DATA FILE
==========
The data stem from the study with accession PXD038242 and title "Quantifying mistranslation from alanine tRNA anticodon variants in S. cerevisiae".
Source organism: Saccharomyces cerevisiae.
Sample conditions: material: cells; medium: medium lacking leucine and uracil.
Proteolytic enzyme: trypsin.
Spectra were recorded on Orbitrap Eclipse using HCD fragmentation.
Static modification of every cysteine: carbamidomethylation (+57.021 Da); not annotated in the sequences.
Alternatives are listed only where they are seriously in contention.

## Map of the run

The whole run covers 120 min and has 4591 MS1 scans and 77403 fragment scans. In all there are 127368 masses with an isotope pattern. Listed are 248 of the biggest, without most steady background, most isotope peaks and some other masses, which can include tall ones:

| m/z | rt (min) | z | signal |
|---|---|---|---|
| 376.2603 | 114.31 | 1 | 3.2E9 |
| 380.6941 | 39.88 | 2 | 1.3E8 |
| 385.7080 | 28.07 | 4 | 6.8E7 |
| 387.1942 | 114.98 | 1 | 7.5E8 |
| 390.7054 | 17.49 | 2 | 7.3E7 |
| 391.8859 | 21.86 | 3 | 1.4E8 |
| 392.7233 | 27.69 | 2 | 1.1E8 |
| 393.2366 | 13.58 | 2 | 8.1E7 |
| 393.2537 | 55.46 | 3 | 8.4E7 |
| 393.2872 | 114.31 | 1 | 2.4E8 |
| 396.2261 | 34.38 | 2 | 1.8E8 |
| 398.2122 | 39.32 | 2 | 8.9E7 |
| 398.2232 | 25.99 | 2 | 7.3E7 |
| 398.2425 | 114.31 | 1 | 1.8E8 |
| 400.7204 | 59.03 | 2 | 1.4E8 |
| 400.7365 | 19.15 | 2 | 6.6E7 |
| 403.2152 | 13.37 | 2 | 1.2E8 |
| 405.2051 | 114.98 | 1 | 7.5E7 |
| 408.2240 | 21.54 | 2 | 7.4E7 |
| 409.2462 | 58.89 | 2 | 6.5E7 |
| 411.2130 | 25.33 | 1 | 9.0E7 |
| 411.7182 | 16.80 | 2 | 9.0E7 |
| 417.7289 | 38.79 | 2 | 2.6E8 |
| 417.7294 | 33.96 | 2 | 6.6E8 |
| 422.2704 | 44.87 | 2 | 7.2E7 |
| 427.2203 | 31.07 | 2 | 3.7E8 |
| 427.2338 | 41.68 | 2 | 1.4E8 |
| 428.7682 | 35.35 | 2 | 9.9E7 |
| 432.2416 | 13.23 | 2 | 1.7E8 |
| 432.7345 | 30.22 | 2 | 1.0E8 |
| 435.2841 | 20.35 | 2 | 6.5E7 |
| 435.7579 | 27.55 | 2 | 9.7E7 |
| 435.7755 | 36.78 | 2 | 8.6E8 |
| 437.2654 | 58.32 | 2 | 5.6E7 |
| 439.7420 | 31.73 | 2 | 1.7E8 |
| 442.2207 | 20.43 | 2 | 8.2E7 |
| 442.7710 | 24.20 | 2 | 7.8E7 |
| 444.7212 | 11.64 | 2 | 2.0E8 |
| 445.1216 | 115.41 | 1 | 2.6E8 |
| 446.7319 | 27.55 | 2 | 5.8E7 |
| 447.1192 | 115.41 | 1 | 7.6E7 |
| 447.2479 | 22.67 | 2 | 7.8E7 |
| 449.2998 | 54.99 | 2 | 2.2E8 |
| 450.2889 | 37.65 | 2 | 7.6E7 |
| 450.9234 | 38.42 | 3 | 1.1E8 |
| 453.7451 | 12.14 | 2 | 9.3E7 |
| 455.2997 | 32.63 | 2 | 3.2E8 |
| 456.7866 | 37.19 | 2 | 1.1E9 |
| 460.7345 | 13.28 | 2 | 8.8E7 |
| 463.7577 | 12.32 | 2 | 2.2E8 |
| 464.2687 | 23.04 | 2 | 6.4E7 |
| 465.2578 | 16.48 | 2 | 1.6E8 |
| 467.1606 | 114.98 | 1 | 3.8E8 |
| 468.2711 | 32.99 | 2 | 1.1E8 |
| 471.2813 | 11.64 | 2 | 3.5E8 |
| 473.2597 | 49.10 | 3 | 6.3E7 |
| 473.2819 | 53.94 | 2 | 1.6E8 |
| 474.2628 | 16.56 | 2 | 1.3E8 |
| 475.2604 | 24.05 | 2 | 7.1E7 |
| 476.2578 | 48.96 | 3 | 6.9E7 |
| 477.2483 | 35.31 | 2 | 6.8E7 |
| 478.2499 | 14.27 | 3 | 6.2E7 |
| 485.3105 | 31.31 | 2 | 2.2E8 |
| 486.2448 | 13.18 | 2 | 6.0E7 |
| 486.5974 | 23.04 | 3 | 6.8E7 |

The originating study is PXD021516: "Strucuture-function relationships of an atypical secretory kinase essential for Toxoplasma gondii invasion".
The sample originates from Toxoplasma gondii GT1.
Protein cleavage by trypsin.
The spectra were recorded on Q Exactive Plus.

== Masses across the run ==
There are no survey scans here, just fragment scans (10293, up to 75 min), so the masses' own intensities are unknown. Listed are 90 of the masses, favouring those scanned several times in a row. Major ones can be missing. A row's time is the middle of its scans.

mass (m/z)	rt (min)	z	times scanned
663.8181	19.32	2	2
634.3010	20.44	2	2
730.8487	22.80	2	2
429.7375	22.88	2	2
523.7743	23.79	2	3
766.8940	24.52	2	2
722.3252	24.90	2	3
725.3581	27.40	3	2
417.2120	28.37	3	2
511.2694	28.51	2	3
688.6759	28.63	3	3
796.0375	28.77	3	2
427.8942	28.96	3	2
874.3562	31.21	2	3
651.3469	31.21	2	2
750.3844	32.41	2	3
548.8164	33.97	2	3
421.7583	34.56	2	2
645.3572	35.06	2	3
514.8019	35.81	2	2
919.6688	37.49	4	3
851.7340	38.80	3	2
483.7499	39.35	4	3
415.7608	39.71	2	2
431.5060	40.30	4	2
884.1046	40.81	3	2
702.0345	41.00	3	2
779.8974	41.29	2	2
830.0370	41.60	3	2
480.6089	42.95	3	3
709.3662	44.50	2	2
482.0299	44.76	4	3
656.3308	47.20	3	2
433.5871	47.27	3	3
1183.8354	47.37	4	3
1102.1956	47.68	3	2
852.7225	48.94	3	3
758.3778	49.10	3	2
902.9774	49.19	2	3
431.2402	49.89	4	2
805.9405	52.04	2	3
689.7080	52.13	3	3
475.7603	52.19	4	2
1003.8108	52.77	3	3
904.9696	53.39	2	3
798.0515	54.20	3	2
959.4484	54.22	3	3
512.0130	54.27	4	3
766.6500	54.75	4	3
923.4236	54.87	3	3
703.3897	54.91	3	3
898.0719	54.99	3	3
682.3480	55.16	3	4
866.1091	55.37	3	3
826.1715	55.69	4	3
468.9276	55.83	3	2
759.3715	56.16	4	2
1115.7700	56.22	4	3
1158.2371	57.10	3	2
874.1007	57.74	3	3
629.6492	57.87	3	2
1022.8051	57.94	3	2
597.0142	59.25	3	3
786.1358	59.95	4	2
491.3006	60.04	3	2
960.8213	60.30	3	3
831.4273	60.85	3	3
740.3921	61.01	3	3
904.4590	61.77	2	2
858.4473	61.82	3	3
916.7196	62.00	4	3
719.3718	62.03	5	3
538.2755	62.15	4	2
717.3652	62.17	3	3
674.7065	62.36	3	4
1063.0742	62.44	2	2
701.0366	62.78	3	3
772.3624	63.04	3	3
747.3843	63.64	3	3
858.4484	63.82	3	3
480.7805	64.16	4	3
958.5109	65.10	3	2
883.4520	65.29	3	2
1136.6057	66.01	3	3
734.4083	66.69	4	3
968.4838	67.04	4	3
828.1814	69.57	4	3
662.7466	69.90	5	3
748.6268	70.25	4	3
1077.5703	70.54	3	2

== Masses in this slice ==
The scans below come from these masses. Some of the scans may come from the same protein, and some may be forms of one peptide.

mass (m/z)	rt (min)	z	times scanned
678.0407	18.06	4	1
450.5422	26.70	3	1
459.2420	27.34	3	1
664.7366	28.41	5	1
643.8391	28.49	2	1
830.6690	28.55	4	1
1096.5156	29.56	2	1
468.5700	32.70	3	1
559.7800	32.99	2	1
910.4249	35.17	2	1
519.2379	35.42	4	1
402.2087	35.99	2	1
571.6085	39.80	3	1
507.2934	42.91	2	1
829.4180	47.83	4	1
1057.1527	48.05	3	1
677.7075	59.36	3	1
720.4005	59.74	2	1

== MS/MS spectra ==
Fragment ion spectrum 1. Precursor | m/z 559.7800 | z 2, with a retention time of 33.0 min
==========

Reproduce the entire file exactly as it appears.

The data stem from the study with accession PXD038242 and title "Quantifying mistranslation from alanine tRNA anticodon variants in S. cerevisiae".
Source organism: Saccharomyces cerevisiae.
Sample conditions: material: cells; medium: medium lacking leucine and uracil.
Proteolytic enzyme: trypsin.
Spectra were recorded on Orbitrap Eclipse using HCD fragmentation.
Static modification of every cysteine: carbamidomethylation (+57.021 Da); not annotated in the sequences.
Alternatives are listed only where they are seriously in contention.

## Map of the run

The whole run covers 120 min and has 4591 MS1 scans and 77403 fragment scans. In all there are 127368 masses with an isotope pattern. Listed are 248 of the biggest, without most steady background, most isotope peaks and some other masses, which can include tall ones:

| m/z | rt (min) | z | signal |
|---|---|---|---|
| 376.2603 | 114.31 | 1 | 3.2E9 |
| 380.6941 | 39.88 | 2 | 1.3E8 |
| 385.7080 | 28.07 | 4 | 6.8E7 |
| 387.1942 | 114.98 | 1 | 7.5E8 |
| 390.7054 | 17.49 | 2 | 7.3E7 |
| 391.8859 | 21.86 | 3 | 1.4E8 |
| 392.7233 | 27.69 | 2 | 1.1E8 |
| 393.2366 | 13.58 | 2 | 8.1E7 |
| 393.2537 | 55.46 | 3 | 8.4E7 |
| 393.2872 | 114.31 | 1 | 2.4E8 |
| 396.2261 | 34.38 | 2 | 1.8E8 |
| 398.2122 | 39.32 | 2 | 8.9E7 |
| 398.2232 | 25.99 | 2 | 7.3E7 |
| 398.2425 | 114.31 | 1 | 1.8E8 |
| 400.7204 | 59.03 | 2 | 1.4E8 |
| 400.7365 | 19.15 | 2 | 6.6E7 |
| 403.2152 | 13.37 | 2 | 1.2E8 |
| 405.2051 | 114.98 | 1 | 7.5E7 |
| 408.2240 | 21.54 | 2 | 7.4E7 |
| 409.2462 | 58.89 | 2 | 6.5E7 |
| 411.2130 | 25.33 | 1 | 9.0E7 |
| 411.7182 | 16.80 | 2 | 9.0E7 |
| 417.7289 | 38.79 | 2 | 2.6E8 |
| 417.7294 | 33.96 | 2 | 6.6E8 |
| 422.2704 | 44.87 | 2 | 7.2E7 |
| 427.2203 | 31.07 | 2 | 3.7E8 |
| 427.2338 | 41.68 | 2 | 1.4E8 |
| 428.7682 | 35.35 | 2 | 9.9E7 |
| 432.2416 | 13.23 | 2 | 1.7E8 |
| 432.7345 | 30.22 | 2 | 1.0E8 |
| 435.2841 | 20.35 | 2 | 6.5E7 |
| 435.7579 | 27.55 | 2 | 9.7E7 |
| 435.7755 | 36.78 | 2 | 8.6E8 |
| 437.2654 | 58.32 | 2 | 5.6E7 |
| 439.7420 | 31.73 | 2 | 1.7E8 |
| 442.2207 | 20.43 | 2 | 8.2E7 |
| 442.7710 | 24.20 | 2 | 7.8E7 |
| 444.7212 | 11.64 | 2 | 2.0E8 |
| 445.1216 | 115.41 | 1 | 2.6E8 |
| 446.7319 | 27.55 | 2 | 5.8E7 |
| 447.1192 | 115.41 | 1 | 7.6E7 |
| 447.2479 | 22.67 | 2 | 7.8E7 |
| 449.2998 | 54.99 | 2 | 2.2E8 |
| 450.2889 | 37.65 | 2 | 7.6E7 |
| 450.9234 | 38.42 | 3 | 1.1E8 |
| 453.7451 | 12.14 | 2 | 9.3E7 |
| 455.2997 | 32.63 | 2 | 3.2E8 |
| 456.7866 | 37.19 | 2 | 1.1E9 |
| 460.7345 | 13.28 | 2 | 8.8E7 |
| 463.7577 | 12.32 | 2 | 2.2E8 |
| 464.2687 | 23.04 | 2 | 6.4E7 |
| 465.2578 | 16.48 | 2 | 1.6E8 |
| 467.1606 | 114.98 | 1 | 3.8E8 |
| 468.2711 | 32.99 | 2 | 1.1E8 |
| 471.2813 | 11.64 | 2 | 3.5E8 |
| 473.2597 | 49.10 | 3 | 6.3E7 |
| 473.2819 | 53.94 | 2 | 1.6E8 |
| 474.2628 | 16.56 | 2 | 1.3E8 |
| 475.2604 | 24.05 | 2 | 7.1E7 |
| 476.2578 | 48.96 | 3 | 6.9E7 |
| 477.2483 | 35.31 | 2 | 6.8E7 |
| 478.2499 | 14.27 | 3 | 6.2E7 |
| 485.3105 | 31.31 | 2 | 2.2E8 |
| 486.2448 | 13.18 | 2 | 6.0E7 |
| 486.5974 | 23.04 | 3 | 6.8E7 |

The originating study is PXD021516: "Strucuture-function relationships of an atypical secretory kinase essential for Toxoplasma gondii invasion".
The sample originates from Toxoplasma gondii GT1.
Protein cleavage by trypsin.
The spectra were recorded on Q Exactive Plus.

== Masses across the run ==
There are no survey scans here, just fragment scans (10293, up to 75 min), so the masses' own intensities are unknown. Listed are 90 of the masses, favouring those scanned several times in a row. Major ones can be missing. A row's time is the middle of its scans.

mass (m/z)	rt (min)	z	times scanned
663.8181	19.32	2	2
634.3010	20.44	2	2
730.8487	22.80	2	2
429.7375	22.88	2	2
523.7743	23.79	2	3
766.8940	24.52	2	2
722.3252	24.90	2	3
725.3581	27.40	3	2
417.2120	28.37	3	2
511.2694	28.51	2	3
688.6759	28.63	3	3
796.0375	28.77	3	2
427.8942	28.96	3	2
874.3562	31.21	2	3
651.3469	31.21	2	2
750.3844	32.41	2	3
548.8164	33.97	2	3
421.7583	34.56	2	2
645.3572	35.06	2	3
514.8019	35.81	2	2
919.6688	37.49	4	3
851.7340	38.80	3	2
483.7499	39.35	4	3
415.7608	39.71	2	2
431.5060	40.30	4	2
884.1046	40.81	3	2
702.0345	41.00	3	2
779.8974	41.29	2	2
830.0370	41.60	3	2
480.6089	42.95	3	3
709.3662	44.50	2	2
482.0299	44.76	4	3
656.3308	47.20	3	2
433.5871	47.27	3	3
1183.8354	47.37	4	3
1102.1956	47.68	3	2
852.7225	48.94	3	3
758.3778	49.10	3	2
902.9774	49.19	2	3
431.2402	49.89	4	2
805.9405	52.04	2	3
689.7080	52.13	3	3
475.7603	52.19	4	2
1003.8108	52.77	3	3
904.9696	53.39	2	3
798.0515	54.20	3	2
959.4484	54.22	3	3
512.0130	54.27	4	3
766.6500	54.75	4	3
923.4236	54.87	3	3
703.3897	54.91	3	3
898.0719	54.99	3	3
682.3480	55.16	3	4
866.1091	55.37	3	3
826.1715	55.69	4	3
468.9276	55.83	3	2
759.3715	56.16	4	2
1115.7700	56.22	4	3
1158.2371	57.10	3	2
874.1007	57.74	3	3
629.6492	57.87	3	2
1022.8051	57.94	3	2
597.0142	59.25	3	3
786.1358	59.95	4	2
491.3006	60.04	3	2
960.8213	60.30	3	3
831.4273	60.85	3	3
740.3921	61.01	3	3
904.4590	61.77	2	2
858.4473	61.82	3	3
916.7196	62.00	4	3
719.3718	62.03	5	3
538.2755	62.15	4	2
717.3652	62.17	3	3
674.7065	62.36	3	4
1063.0742	62.44	2	2
701.0366	62.78	3	3
772.3624	63.04	3	3
747.3843	63.64	3	3
858.4484	63.82	3	3
480.7805	64.16	4	3
958.5109	65.10	3	2
883.4520	65.29	3	2
1136.6057	66.01	3	3
734.4083	66.69	4	3
968.4838	67.04	4	3
828.1814	69.57	4	3
662.7466	69.90	5	3
748.6268	70.25	4	3
1077.5703	70.54	3	2

== Masses in this slice ==
The scans below come from these masses. Some of the scans may come from the same protein, and some may be forms of one peptide.

mass (m/z)	rt (min)	z	times scanned
678.0407	18.06	4	1
450.5422	26.70	3	1
459.2420	27.34	3	1
664.7366	28.41	5	1
643.8391	28.49	2	1
830.6690	28.55	4	1
1096.5156	29.56	2	1
468.5700	32.70	3	1
559.7800	32.99	2	1
910.4249	35.17	2	1
519.2379	35.42	4	1
402.2087	35.99	2	1
571.6085	39.80	3	1
507.2934	42.91	2	1
829.4180	47.83	4	1
1057.1527	48.05	3	1
677.7075	59.36	3	1
720.4005	59.74	2	1

== MS/MS spectra ==
Fragment ion spectrum 1. Precursor | m/z 559.7800 | z 2, with a retention time of 33.0 min